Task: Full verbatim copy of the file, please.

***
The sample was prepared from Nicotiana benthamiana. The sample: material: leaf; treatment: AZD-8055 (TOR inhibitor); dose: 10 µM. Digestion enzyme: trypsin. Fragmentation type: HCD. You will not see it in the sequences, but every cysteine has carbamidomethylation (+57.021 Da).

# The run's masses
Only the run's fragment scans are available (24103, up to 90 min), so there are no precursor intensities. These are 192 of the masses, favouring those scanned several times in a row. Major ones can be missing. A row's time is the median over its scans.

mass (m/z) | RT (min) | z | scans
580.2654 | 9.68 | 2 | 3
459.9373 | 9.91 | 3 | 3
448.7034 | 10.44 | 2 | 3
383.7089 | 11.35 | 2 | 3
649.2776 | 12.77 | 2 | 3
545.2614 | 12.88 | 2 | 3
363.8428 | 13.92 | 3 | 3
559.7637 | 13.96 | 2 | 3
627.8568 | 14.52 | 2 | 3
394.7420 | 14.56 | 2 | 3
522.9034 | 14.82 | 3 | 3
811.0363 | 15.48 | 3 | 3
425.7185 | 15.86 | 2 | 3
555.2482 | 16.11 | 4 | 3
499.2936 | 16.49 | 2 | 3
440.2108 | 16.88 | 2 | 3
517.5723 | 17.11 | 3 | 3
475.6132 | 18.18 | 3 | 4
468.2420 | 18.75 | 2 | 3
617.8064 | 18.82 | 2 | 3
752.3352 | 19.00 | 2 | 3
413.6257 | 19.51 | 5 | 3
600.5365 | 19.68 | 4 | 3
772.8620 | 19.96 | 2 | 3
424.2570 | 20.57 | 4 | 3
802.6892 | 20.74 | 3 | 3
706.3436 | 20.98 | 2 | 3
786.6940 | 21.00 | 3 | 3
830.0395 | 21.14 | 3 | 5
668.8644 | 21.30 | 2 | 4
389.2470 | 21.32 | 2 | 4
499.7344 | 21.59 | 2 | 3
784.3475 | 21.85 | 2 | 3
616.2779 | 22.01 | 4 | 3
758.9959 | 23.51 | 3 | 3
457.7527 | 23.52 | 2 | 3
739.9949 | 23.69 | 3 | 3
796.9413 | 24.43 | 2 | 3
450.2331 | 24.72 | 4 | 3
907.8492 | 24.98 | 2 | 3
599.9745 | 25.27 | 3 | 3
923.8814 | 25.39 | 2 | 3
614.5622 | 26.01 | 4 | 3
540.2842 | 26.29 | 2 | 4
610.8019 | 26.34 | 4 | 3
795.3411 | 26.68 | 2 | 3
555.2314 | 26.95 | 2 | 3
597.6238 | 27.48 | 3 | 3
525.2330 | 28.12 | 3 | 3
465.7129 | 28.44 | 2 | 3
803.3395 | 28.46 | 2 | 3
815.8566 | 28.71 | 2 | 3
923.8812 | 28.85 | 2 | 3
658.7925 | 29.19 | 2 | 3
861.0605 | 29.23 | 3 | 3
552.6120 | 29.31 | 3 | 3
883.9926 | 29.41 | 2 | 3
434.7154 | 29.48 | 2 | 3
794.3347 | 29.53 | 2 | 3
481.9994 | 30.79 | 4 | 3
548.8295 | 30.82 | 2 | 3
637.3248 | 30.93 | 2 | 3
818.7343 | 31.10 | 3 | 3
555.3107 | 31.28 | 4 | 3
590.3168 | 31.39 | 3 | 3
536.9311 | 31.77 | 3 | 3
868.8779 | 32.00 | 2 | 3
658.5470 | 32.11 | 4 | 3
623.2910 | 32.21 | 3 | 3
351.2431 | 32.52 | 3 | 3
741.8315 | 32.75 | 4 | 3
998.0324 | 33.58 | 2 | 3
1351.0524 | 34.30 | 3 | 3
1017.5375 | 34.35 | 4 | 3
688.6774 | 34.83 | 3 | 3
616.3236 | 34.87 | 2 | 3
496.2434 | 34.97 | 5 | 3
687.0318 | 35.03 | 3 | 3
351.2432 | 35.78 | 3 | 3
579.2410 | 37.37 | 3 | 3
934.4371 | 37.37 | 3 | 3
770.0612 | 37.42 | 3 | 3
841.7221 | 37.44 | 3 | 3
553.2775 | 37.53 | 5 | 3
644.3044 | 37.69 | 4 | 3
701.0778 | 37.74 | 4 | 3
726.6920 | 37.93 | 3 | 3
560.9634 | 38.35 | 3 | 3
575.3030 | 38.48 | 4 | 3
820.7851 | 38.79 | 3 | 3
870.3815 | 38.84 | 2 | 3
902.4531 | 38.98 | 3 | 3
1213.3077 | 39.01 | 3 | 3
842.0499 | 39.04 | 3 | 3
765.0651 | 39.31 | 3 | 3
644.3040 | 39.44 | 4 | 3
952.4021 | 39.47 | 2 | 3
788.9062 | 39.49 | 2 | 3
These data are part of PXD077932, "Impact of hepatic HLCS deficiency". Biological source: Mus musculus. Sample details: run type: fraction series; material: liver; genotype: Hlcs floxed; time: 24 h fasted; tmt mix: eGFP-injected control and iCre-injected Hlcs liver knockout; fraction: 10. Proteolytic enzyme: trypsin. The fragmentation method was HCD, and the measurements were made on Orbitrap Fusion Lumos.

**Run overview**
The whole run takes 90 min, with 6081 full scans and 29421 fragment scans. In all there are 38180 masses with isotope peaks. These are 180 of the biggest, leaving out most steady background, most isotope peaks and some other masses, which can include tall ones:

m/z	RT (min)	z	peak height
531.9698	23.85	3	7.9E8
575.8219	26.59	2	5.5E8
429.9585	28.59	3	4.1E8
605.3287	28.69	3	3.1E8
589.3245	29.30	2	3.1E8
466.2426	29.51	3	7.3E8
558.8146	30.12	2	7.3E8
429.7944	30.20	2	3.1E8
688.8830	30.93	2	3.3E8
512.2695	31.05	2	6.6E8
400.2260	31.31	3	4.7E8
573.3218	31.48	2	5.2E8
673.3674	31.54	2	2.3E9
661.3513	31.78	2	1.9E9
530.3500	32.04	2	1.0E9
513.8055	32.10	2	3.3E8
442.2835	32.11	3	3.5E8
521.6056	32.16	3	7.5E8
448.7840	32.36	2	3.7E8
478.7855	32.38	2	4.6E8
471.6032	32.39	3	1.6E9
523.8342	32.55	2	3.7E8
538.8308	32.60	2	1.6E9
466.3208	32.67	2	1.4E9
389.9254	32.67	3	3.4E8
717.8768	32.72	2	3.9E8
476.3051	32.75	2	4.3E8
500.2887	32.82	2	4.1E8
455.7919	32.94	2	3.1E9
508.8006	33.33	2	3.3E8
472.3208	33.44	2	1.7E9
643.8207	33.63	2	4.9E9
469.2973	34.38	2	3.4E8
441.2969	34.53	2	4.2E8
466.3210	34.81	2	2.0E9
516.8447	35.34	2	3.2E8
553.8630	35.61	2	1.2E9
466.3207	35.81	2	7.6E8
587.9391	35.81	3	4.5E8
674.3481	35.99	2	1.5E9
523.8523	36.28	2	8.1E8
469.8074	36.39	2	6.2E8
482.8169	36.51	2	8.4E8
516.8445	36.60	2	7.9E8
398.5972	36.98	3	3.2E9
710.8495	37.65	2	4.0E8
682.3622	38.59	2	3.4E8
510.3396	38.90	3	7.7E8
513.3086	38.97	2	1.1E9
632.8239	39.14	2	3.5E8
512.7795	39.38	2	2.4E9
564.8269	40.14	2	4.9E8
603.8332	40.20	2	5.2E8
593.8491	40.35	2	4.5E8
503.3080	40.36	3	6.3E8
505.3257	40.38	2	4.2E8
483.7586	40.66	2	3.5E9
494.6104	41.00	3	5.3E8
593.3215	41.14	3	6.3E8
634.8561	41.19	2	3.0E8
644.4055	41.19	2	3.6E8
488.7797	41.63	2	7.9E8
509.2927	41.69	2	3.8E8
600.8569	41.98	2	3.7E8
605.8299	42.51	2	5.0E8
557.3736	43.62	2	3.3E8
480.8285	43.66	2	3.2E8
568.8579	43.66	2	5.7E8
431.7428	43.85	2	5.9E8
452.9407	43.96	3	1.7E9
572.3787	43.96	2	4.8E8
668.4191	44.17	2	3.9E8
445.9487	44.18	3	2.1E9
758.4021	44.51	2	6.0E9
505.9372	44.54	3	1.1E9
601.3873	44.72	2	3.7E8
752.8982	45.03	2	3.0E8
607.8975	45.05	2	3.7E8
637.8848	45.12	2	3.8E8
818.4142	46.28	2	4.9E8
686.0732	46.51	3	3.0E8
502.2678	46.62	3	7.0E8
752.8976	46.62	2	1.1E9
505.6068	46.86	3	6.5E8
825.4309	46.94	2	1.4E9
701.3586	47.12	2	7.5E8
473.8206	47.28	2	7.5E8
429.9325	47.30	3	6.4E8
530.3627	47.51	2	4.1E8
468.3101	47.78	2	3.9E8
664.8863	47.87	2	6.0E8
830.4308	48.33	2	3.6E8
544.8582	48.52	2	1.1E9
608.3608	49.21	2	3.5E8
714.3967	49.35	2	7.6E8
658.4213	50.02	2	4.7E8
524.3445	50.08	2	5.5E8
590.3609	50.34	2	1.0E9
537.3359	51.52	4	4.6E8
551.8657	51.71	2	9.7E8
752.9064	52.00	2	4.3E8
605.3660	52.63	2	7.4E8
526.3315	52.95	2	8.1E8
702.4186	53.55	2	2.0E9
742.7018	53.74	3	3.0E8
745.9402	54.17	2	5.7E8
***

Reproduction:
The sample was prepared from Nicotiana benthamiana. The sample: material: leaf; treatment: AZD-8055 (TOR inhibitor); dose: 10 µM. Digestion enzyme: trypsin. Fragmentation type: HCD. You will not see it in the sequences, but every cysteine has carbamidomethylation (+57.021 Da).

# The run's masses
Only the run's fragment scans are available (24103, up to 90 min), so there are no precursor intensities. These are 192 of the masses, favouring those scanned several times in a row. Major ones can be missing. A row's time is the median over its scans.

mass (m/z) | RT (min) | z | scans
580.2654 | 9.68 | 2 | 3
459.9373 | 9.91 | 3 | 3
448.7034 | 10.44 | 2 | 3
383.7089 | 11.35 | 2 | 3
649.2776 | 12.77 | 2 | 3
545.2614 | 12.88 | 2 | 3
363.8428 | 13.92 | 3 | 3
559.7637 | 13.96 | 2 | 3
627.8568 | 14.52 | 2 | 3
394.7420 | 14.56 | 2 | 3
522.9034 | 14.82 | 3 | 3
811.0363 | 15.48 | 3 | 3
425.7185 | 15.86 | 2 | 3
555.2482 | 16.11 | 4 | 3
499.2936 | 16.49 | 2 | 3
440.2108 | 16.88 | 2 | 3
517.5723 | 17.11 | 3 | 3
475.6132 | 18.18 | 3 | 4
468.2420 | 18.75 | 2 | 3
617.8064 | 18.82 | 2 | 3
752.3352 | 19.00 | 2 | 3
413.6257 | 19.51 | 5 | 3
600.5365 | 19.68 | 4 | 3
772.8620 | 19.96 | 2 | 3
424.2570 | 20.57 | 4 | 3
802.6892 | 20.74 | 3 | 3
706.3436 | 20.98 | 2 | 3
786.6940 | 21.00 | 3 | 3
830.0395 | 21.14 | 3 | 5
668.8644 | 21.30 | 2 | 4
389.2470 | 21.32 | 2 | 4
499.7344 | 21.59 | 2 | 3
784.3475 | 21.85 | 2 | 3
616.2779 | 22.01 | 4 | 3
758.9959 | 23.51 | 3 | 3
457.7527 | 23.52 | 2 | 3
739.9949 | 23.69 | 3 | 3
796.9413 | 24.43 | 2 | 3
450.2331 | 24.72 | 4 | 3
907.8492 | 24.98 | 2 | 3
599.9745 | 25.27 | 3 | 3
923.8814 | 25.39 | 2 | 3
614.5622 | 26.01 | 4 | 3
540.2842 | 26.29 | 2 | 4
610.8019 | 26.34 | 4 | 3
795.3411 | 26.68 | 2 | 3
555.2314 | 26.95 | 2 | 3
597.6238 | 27.48 | 3 | 3
525.2330 | 28.12 | 3 | 3
465.7129 | 28.44 | 2 | 3
803.3395 | 28.46 | 2 | 3
815.8566 | 28.71 | 2 | 3
923.8812 | 28.85 | 2 | 3
658.7925 | 29.19 | 2 | 3
861.0605 | 29.23 | 3 | 3
552.6120 | 29.31 | 3 | 3
883.9926 | 29.41 | 2 | 3
434.7154 | 29.48 | 2 | 3
794.3347 | 29.53 | 2 | 3
481.9994 | 30.79 | 4 | 3
548.8295 | 30.82 | 2 | 3
637.3248 | 30.93 | 2 | 3
818.7343 | 31.10 | 3 | 3
555.3107 | 31.28 | 4 | 3
590.3168 | 31.39 | 3 | 3
536.9311 | 31.77 | 3 | 3
868.8779 | 32.00 | 2 | 3
658.5470 | 32.11 | 4 | 3
623.2910 | 32.21 | 3 | 3
351.2431 | 32.52 | 3 | 3
741.8315 | 32.75 | 4 | 3
998.0324 | 33.58 | 2 | 3
1351.0524 | 34.30 | 3 | 3
1017.5375 | 34.35 | 4 | 3
688.6774 | 34.83 | 3 | 3
616.3236 | 34.87 | 2 | 3
496.2434 | 34.97 | 5 | 3
687.0318 | 35.03 | 3 | 3
351.2432 | 35.78 | 3 | 3
579.2410 | 37.37 | 3 | 3
934.4371 | 37.37 | 3 | 3
770.0612 | 37.42 | 3 | 3
841.7221 | 37.44 | 3 | 3
553.2775 | 37.53 | 5 | 3
644.3044 | 37.69 | 4 | 3
701.0778 | 37.74 | 4 | 3
726.6920 | 37.93 | 3 | 3
560.9634 | 38.35 | 3 | 3
575.3030 | 38.48 | 4 | 3
820.7851 | 38.79 | 3 | 3
870.3815 | 38.84 | 2 | 3
902.4531 | 38.98 | 3 | 3
1213.3077 | 39.01 | 3 | 3
842.0499 | 39.04 | 3 | 3
765.0651 | 39.31 | 3 | 3
644.3040 | 39.44 | 4 | 3
952.4021 | 39.47 | 2 | 3
788.9062 | 39.49 | 2 | 3
These data are part of PXD077932, "Impact of hepatic HLCS deficiency". Biological source: Mus musculus. Sample details: run type: fraction series; material: liver; genotype: Hlcs floxed; time: 24 h fasted; tmt mix: eGFP-injected control and iCre-injected Hlcs liver knockout; fraction: 10. Proteolytic enzyme: trypsin. The fragmentation method was HCD, and the measurements were made on Orbitrap Fusion Lumos.

**Run overview**
The whole run takes 90 min, with 6081 full scans and 29421 fragment scans. In all there are 38180 masses with isotope peaks. These are 180 of the biggest, leaving out most steady background, most isotope peaks and some other masses, which can include tall ones:

m/z	RT (min)	z	peak height
531.9698	23.85	3	7.9E8
575.8219	26.59	2	5.5E8
429.9585	28.59	3	4.1E8
605.3287	28.69	3	3.1E8
589.3245	29.30	2	3.1E8
466.2426	29.51	3	7.3E8
558.8146	30.12	2	7.3E8
429.7944	30.20	2	3.1E8
688.8830	30.93	2	3.3E8
512.2695	31.05	2	6.6E8
400.2260	31.31	3	4.7E8
573.3218	31.48	2	5.2E8
673.3674	31.54	2	2.3E9
661.3513	31.78	2	1.9E9
530.3500	32.04	2	1.0E9
513.8055	32.10	2	3.3E8
442.2835	32.11	3	3.5E8
521.6056	32.16	3	7.5E8
448.7840	32.36	2	3.7E8
478.7855	32.38	2	4.6E8
471.6032	32.39	3	1.6E9
523.8342	32.55	2	3.7E8
538.8308	32.60	2	1.6E9
466.3208	32.67	2	1.4E9
389.9254	32.67	3	3.4E8
717.8768	32.72	2	3.9E8
476.3051	32.75	2	4.3E8
500.2887	32.82	2	4.1E8
455.7919	32.94	2	3.1E9
508.8006	33.33	2	3.3E8
472.3208	33.44	2	1.7E9
643.8207	33.63	2	4.9E9
469.2973	34.38	2	3.4E8
441.2969	34.53	2	4.2E8
466.3210	34.81	2	2.0E9
516.8447	35.34	2	3.2E8
553.8630	35.61	2	1.2E9
466.3207	35.81	2	7.6E8
587.9391	35.81	3	4.5E8
674.3481	35.99	2	1.5E9
523.8523	36.28	2	8.1E8
469.8074	36.39	2	6.2E8
482.8169	36.51	2	8.4E8
516.8445	36.60	2	7.9E8
398.5972	36.98	3	3.2E9
710.8495	37.65	2	4.0E8
682.3622	38.59	2	3.4E8
510.3396	38.90	3	7.7E8
513.3086	38.97	2	1.1E9
632.8239	39.14	2	3.5E8
512.7795	39.38	2	2.4E9
564.8269	40.14	2	4.9E8
603.8332	40.20	2	5.2E8
593.8491	40.35	2	4.5E8
503.3080	40.36	3	6.3E8
505.3257	40.38	2	4.2E8
483.7586	40.66	2	3.5E9
494.6104	41.00	3	5.3E8
593.3215	41.14	3	6.3E8
634.8561	41.19	2	3.0E8
644.4055	41.19	2	3.6E8
488.7797	41.63	2	7.9E8
509.2927	41.69	2	3.8E8
600.8569	41.98	2	3.7E8
605.8299	42.51	2	5.0E8
557.3736	43.62	2	3.3E8
480.8285	43.66	2	3.2E8
568.8579	43.66	2	5.7E8
431.7428	43.85	2	5.9E8
452.9407	43.96	3	1.7E9
572.3787	43.96	2	4.8E8
668.4191	44.17	2	3.9E8
445.9487	44.18	3	2.1E9
758.4021	44.51	2	6.0E9
505.9372	44.54	3	1.1E9
601.3873	44.72	2	3.7E8
752.8982	45.03	2	3.0E8
607.8975	45.05	2	3.7E8
637.8848	45.12	2	3.8E8
818.4142	46.28	2	4.9E8
686.0732	46.51	3	3.0E8
502.2678	46.62	3	7.0E8
752.8976	46.62	2	1.1E9
505.6068	46.86	3	6.5E8
825.4309	46.94	2	1.4E9
701.3586	47.12	2	7.5E8
473.8206	47.28	2	7.5E8
429.9325	47.30	3	6.4E8
530.3627	47.51	2	4.1E8
468.3101	47.78	2	3.9E8
664.8863	47.87	2	6.0E8
830.4308	48.33	2	3.6E8
544.8582	48.52	2	1.1E9
608.3608	49.21	2	3.5E8
714.3967	49.35	2	7.6E8
658.4213	50.02	2	4.7E8
524.3445	50.08	2	5.5E8
590.3609	50.34	2	1.0E9
537.3359	51.52	4	4.6E8
551.8657	51.71	2	9.7E8
752.9064	52.00	2	4.3E8
605.3660	52.63	2	7.4E8
526.3315	52.95	2	8.1E8
702.4186	53.55	2	2.0E9
742.7018	53.74	3	3.0E8
745.9402	54.17	2	5.7E8